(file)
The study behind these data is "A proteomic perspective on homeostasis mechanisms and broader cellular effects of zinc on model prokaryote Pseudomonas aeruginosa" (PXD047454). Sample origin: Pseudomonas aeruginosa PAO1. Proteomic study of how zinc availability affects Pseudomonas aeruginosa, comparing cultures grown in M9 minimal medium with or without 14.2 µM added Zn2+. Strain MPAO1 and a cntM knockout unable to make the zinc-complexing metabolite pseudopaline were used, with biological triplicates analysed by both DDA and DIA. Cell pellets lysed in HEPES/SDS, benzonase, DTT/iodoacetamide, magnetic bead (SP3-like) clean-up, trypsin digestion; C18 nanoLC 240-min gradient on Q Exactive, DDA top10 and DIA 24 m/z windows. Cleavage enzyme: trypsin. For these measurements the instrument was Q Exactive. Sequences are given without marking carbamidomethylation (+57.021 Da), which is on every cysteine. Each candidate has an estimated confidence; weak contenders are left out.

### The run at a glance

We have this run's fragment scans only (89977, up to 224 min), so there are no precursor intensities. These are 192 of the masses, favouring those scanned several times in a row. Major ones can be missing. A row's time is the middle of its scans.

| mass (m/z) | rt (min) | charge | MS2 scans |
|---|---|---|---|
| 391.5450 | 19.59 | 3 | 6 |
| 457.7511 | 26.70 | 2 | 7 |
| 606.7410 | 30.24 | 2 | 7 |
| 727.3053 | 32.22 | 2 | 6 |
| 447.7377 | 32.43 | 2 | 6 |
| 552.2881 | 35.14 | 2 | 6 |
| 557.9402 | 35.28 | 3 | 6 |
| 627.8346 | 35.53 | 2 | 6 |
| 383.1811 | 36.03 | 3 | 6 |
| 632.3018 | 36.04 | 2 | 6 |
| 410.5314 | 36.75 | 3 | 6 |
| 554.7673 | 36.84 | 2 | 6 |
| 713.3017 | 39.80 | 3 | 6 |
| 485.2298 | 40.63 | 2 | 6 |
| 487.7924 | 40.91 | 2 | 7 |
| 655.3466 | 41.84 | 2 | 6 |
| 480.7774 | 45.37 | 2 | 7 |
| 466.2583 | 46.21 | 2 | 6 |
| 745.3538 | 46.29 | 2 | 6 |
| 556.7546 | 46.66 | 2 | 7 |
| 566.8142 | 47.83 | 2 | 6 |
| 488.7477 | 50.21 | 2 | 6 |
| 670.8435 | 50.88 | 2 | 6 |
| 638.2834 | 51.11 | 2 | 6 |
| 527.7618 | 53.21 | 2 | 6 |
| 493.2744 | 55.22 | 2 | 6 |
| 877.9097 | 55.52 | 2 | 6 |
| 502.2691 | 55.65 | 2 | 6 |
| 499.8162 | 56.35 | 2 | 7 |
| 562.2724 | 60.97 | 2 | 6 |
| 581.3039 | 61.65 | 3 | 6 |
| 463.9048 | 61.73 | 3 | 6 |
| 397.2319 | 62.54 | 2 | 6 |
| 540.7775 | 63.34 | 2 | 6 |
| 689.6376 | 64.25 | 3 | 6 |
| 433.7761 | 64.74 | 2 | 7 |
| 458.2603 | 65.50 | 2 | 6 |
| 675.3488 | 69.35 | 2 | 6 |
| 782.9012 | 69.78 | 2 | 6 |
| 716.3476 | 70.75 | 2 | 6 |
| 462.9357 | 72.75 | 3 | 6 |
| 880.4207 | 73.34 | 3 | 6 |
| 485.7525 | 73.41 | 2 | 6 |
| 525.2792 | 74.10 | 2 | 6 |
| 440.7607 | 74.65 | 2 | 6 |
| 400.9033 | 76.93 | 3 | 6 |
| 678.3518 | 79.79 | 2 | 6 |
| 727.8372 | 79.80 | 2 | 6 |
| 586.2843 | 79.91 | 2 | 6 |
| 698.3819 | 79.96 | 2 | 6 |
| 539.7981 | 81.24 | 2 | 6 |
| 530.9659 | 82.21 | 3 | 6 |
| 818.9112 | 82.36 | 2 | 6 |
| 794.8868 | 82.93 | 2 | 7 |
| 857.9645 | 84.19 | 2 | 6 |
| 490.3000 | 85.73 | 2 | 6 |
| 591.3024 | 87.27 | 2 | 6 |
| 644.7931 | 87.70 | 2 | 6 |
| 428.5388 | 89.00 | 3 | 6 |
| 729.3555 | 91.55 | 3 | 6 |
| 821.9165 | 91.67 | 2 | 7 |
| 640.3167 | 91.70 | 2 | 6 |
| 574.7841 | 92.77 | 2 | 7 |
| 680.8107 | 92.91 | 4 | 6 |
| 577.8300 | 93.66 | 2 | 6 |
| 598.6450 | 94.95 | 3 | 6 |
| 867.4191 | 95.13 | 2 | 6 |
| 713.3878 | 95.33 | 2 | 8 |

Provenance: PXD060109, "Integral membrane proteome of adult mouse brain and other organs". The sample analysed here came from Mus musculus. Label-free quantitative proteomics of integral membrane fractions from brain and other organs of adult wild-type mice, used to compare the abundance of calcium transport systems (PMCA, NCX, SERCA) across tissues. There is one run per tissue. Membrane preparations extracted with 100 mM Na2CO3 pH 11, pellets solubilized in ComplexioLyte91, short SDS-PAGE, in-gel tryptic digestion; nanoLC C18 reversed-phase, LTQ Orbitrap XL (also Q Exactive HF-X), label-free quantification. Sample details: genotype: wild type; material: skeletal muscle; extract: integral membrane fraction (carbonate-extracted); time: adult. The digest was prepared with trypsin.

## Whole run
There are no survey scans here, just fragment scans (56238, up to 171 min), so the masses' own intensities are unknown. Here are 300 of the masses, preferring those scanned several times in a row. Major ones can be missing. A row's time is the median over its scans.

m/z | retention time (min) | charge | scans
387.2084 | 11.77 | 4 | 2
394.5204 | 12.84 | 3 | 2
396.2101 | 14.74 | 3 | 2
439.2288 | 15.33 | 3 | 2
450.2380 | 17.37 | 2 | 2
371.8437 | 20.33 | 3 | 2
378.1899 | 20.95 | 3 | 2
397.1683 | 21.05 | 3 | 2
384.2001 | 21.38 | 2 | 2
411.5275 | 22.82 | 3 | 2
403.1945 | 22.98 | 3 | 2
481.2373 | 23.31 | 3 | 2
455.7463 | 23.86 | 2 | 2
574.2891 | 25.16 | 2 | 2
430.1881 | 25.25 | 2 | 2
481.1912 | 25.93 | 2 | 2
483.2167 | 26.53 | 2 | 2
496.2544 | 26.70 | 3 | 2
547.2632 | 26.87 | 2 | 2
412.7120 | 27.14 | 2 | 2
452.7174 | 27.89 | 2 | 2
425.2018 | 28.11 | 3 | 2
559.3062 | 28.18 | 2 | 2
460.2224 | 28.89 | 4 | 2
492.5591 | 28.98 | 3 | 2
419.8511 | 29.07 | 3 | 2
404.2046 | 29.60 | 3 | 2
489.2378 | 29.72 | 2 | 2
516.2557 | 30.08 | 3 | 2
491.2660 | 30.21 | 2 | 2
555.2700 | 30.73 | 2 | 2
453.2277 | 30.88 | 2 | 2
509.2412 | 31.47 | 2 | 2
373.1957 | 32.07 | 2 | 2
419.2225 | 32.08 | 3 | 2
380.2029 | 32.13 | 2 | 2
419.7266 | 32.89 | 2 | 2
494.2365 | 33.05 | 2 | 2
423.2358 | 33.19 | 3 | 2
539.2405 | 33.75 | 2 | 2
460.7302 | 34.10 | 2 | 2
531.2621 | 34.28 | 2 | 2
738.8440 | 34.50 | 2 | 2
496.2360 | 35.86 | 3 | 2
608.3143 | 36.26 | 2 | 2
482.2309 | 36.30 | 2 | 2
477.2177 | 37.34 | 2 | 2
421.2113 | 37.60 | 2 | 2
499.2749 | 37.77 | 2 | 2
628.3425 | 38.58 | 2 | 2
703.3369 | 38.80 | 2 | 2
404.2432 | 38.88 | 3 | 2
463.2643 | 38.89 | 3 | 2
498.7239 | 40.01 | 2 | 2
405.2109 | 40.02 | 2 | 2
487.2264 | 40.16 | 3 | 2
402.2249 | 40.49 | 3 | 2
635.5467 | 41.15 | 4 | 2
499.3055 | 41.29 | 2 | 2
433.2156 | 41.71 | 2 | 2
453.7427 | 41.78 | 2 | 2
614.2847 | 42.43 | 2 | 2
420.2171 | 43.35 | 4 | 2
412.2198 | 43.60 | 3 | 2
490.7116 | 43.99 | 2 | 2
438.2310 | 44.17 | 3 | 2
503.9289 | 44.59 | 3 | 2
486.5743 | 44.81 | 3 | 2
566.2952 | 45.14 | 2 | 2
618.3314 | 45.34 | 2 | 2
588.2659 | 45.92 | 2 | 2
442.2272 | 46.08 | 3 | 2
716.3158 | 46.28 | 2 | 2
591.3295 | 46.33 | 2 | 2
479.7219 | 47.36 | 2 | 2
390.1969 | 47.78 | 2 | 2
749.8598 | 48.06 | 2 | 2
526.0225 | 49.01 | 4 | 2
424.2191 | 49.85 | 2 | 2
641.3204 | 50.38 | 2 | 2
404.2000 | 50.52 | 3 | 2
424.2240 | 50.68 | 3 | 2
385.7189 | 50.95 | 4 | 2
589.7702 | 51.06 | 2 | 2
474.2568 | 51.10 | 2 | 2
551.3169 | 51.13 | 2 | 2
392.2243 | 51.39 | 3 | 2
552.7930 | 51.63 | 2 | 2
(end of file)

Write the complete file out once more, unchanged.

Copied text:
The study behind these data is "A proteomic perspective on homeostasis mechanisms and broader cellular effects of zinc on model prokaryote Pseudomonas aeruginosa" (PXD047454). Sample origin: Pseudomonas aeruginosa PAO1. Proteomic study of how zinc availability affects Pseudomonas aeruginosa, comparing cultures grown in M9 minimal medium with or without 14.2 µM added Zn2+. Strain MPAO1 and a cntM knockout unable to make the zinc-complexing metabolite pseudopaline were used, with biological triplicates analysed by both DDA and DIA. Cell pellets lysed in HEPES/SDS, benzonase, DTT/iodoacetamide, magnetic bead (SP3-like) clean-up, trypsin digestion; C18 nanoLC 240-min gradient on Q Exactive, DDA top10 and DIA 24 m/z windows. Cleavage enzyme: trypsin. For these measurements the instrument was Q Exactive. Sequences are given without marking carbamidomethylation (+57.021 Da), which is on every cysteine. Each candidate has an estimated confidence; weak contenders are left out.

### The run at a glance

We have this run's fragment scans only (89977, up to 224 min), so there are no precursor intensities. These are 192 of the masses, favouring those scanned several times in a row. Major ones can be missing. A row's time is the middle of its scans.

| mass (m/z) | rt (min) | charge | MS2 scans |
|---|---|---|---|
| 391.5450 | 19.59 | 3 | 6 |
| 457.7511 | 26.70 | 2 | 7 |
| 606.7410 | 30.24 | 2 | 7 |
| 727.3053 | 32.22 | 2 | 6 |
| 447.7377 | 32.43 | 2 | 6 |
| 552.2881 | 35.14 | 2 | 6 |
| 557.9402 | 35.28 | 3 | 6 |
| 627.8346 | 35.53 | 2 | 6 |
| 383.1811 | 36.03 | 3 | 6 |
| 632.3018 | 36.04 | 2 | 6 |
| 410.5314 | 36.75 | 3 | 6 |
| 554.7673 | 36.84 | 2 | 6 |
| 713.3017 | 39.80 | 3 | 6 |
| 485.2298 | 40.63 | 2 | 6 |
| 487.7924 | 40.91 | 2 | 7 |
| 655.3466 | 41.84 | 2 | 6 |
| 480.7774 | 45.37 | 2 | 7 |
| 466.2583 | 46.21 | 2 | 6 |
| 745.3538 | 46.29 | 2 | 6 |
| 556.7546 | 46.66 | 2 | 7 |
| 566.8142 | 47.83 | 2 | 6 |
| 488.7477 | 50.21 | 2 | 6 |
| 670.8435 | 50.88 | 2 | 6 |
| 638.2834 | 51.11 | 2 | 6 |
| 527.7618 | 53.21 | 2 | 6 |
| 493.2744 | 55.22 | 2 | 6 |
| 877.9097 | 55.52 | 2 | 6 |
| 502.2691 | 55.65 | 2 | 6 |
| 499.8162 | 56.35 | 2 | 7 |
| 562.2724 | 60.97 | 2 | 6 |
| 581.3039 | 61.65 | 3 | 6 |
| 463.9048 | 61.73 | 3 | 6 |
| 397.2319 | 62.54 | 2 | 6 |
| 540.7775 | 63.34 | 2 | 6 |
| 689.6376 | 64.25 | 3 | 6 |
| 433.7761 | 64.74 | 2 | 7 |
| 458.2603 | 65.50 | 2 | 6 |
| 675.3488 | 69.35 | 2 | 6 |
| 782.9012 | 69.78 | 2 | 6 |
| 716.3476 | 70.75 | 2 | 6 |
| 462.9357 | 72.75 | 3 | 6 |
| 880.4207 | 73.34 | 3 | 6 |
| 485.7525 | 73.41 | 2 | 6 |
| 525.2792 | 74.10 | 2 | 6 |
| 440.7607 | 74.65 | 2 | 6 |
| 400.9033 | 76.93 | 3 | 6 |
| 678.3518 | 79.79 | 2 | 6 |
| 727.8372 | 79.80 | 2 | 6 |
| 586.2843 | 79.91 | 2 | 6 |
| 698.3819 | 79.96 | 2 | 6 |
| 539.7981 | 81.24 | 2 | 6 |
| 530.9659 | 82.21 | 3 | 6 |
| 818.9112 | 82.36 | 2 | 6 |
| 794.8868 | 82.93 | 2 | 7 |
| 857.9645 | 84.19 | 2 | 6 |
| 490.3000 | 85.73 | 2 | 6 |
| 591.3024 | 87.27 | 2 | 6 |
| 644.7931 | 87.70 | 2 | 6 |
| 428.5388 | 89.00 | 3 | 6 |
| 729.3555 | 91.55 | 3 | 6 |
| 821.9165 | 91.67 | 2 | 7 |
| 640.3167 | 91.70 | 2 | 6 |
| 574.7841 | 92.77 | 2 | 7 |
| 680.8107 | 92.91 | 4 | 6 |
| 577.8300 | 93.66 | 2 | 6 |
| 598.6450 | 94.95 | 3 | 6 |
| 867.4191 | 95.13 | 2 | 6 |
| 713.3878 | 95.33 | 2 | 8 |

Provenance: PXD060109, "Integral membrane proteome of adult mouse brain and other organs". The sample analysed here came from Mus musculus. Label-free quantitative proteomics of integral membrane fractions from brain and other organs of adult wild-type mice, used to compare the abundance of calcium transport systems (PMCA, NCX, SERCA) across tissues. There is one run per tissue. Membrane preparations extracted with 100 mM Na2CO3 pH 11, pellets solubilized in ComplexioLyte91, short SDS-PAGE, in-gel tryptic digestion; nanoLC C18 reversed-phase, LTQ Orbitrap XL (also Q Exactive HF-X), label-free quantification. Sample details: genotype: wild type; material: skeletal muscle; extract: integral membrane fraction (carbonate-extracted); time: adult. The digest was prepared with trypsin.

## Whole run
There are no survey scans here, just fragment scans (56238, up to 171 min), so the masses' own intensities are unknown. Here are 300 of the masses, preferring those scanned several times in a row. Major ones can be missing. A row's time is the median over its scans.

m/z | retention time (min) | charge | scans
387.2084 | 11.77 | 4 | 2
394.5204 | 12.84 | 3 | 2
396.2101 | 14.74 | 3 | 2
439.2288 | 15.33 | 3 | 2
450.2380 | 17.37 | 2 | 2
371.8437 | 20.33 | 3 | 2
378.1899 | 20.95 | 3 | 2
397.1683 | 21.05 | 3 | 2
384.2001 | 21.38 | 2 | 2
411.5275 | 22.82 | 3 | 2
403.1945 | 22.98 | 3 | 2
481.2373 | 23.31 | 3 | 2
455.7463 | 23.86 | 2 | 2
574.2891 | 25.16 | 2 | 2
430.1881 | 25.25 | 2 | 2
481.1912 | 25.93 | 2 | 2
483.2167 | 26.53 | 2 | 2
496.2544 | 26.70 | 3 | 2
547.2632 | 26.87 | 2 | 2
412.7120 | 27.14 | 2 | 2
452.7174 | 27.89 | 2 | 2
425.2018 | 28.11 | 3 | 2
559.3062 | 28.18 | 2 | 2
460.2224 | 28.89 | 4 | 2
492.5591 | 28.98 | 3 | 2
419.8511 | 29.07 | 3 | 2
404.2046 | 29.60 | 3 | 2
489.2378 | 29.72 | 2 | 2
516.2557 | 30.08 | 3 | 2
491.2660 | 30.21 | 2 | 2
555.2700 | 30.73 | 2 | 2
453.2277 | 30.88 | 2 | 2
509.2412 | 31.47 | 2 | 2
373.1957 | 32.07 | 2 | 2
419.2225 | 32.08 | 3 | 2
380.2029 | 32.13 | 2 | 2
419.7266 | 32.89 | 2 | 2
494.2365 | 33.05 | 2 | 2
423.2358 | 33.19 | 3 | 2
539.2405 | 33.75 | 2 | 2
460.7302 | 34.10 | 2 | 2
531.2621 | 34.28 | 2 | 2
738.8440 | 34.50 | 2 | 2
496.2360 | 35.86 | 3 | 2
608.3143 | 36.26 | 2 | 2
482.2309 | 36.30 | 2 | 2
477.2177 | 37.34 | 2 | 2
421.2113 | 37.60 | 2 | 2
499.2749 | 37.77 | 2 | 2
628.3425 | 38.58 | 2 | 2
703.3369 | 38.80 | 2 | 2
404.2432 | 38.88 | 3 | 2
463.2643 | 38.89 | 3 | 2
498.7239 | 40.01 | 2 | 2
405.2109 | 40.02 | 2 | 2
487.2264 | 40.16 | 3 | 2
402.2249 | 40.49 | 3 | 2
635.5467 | 41.15 | 4 | 2
499.3055 | 41.29 | 2 | 2
433.2156 | 41.71 | 2 | 2
453.7427 | 41.78 | 2 | 2
614.2847 | 42.43 | 2 | 2
420.2171 | 43.35 | 4 | 2
412.2198 | 43.60 | 3 | 2
490.7116 | 43.99 | 2 | 2
438.2310 | 44.17 | 3 | 2
503.9289 | 44.59 | 3 | 2
486.5743 | 44.81 | 3 | 2
566.2952 | 45.14 | 2 | 2
618.3314 | 45.34 | 2 | 2
588.2659 | 45.92 | 2 | 2
442.2272 | 46.08 | 3 | 2
716.3158 | 46.28 | 2 | 2
591.3295 | 46.33 | 2 | 2
479.7219 | 47.36 | 2 | 2
390.1969 | 47.78 | 2 | 2
749.8598 | 48.06 | 2 | 2
526.0225 | 49.01 | 4 | 2
424.2191 | 49.85 | 2 | 2
641.3204 | 50.38 | 2 | 2
404.2000 | 50.52 | 3 | 2
424.2240 | 50.68 | 3 | 2
385.7189 | 50.95 | 4 | 2
589.7702 | 51.06 | 2 | 2
474.2568 | 51.10 | 2 | 2
551.3169 | 51.13 | 2 | 2
392.2243 | 51.39 | 3 | 2
552.7930 | 51.63 | 2 | 2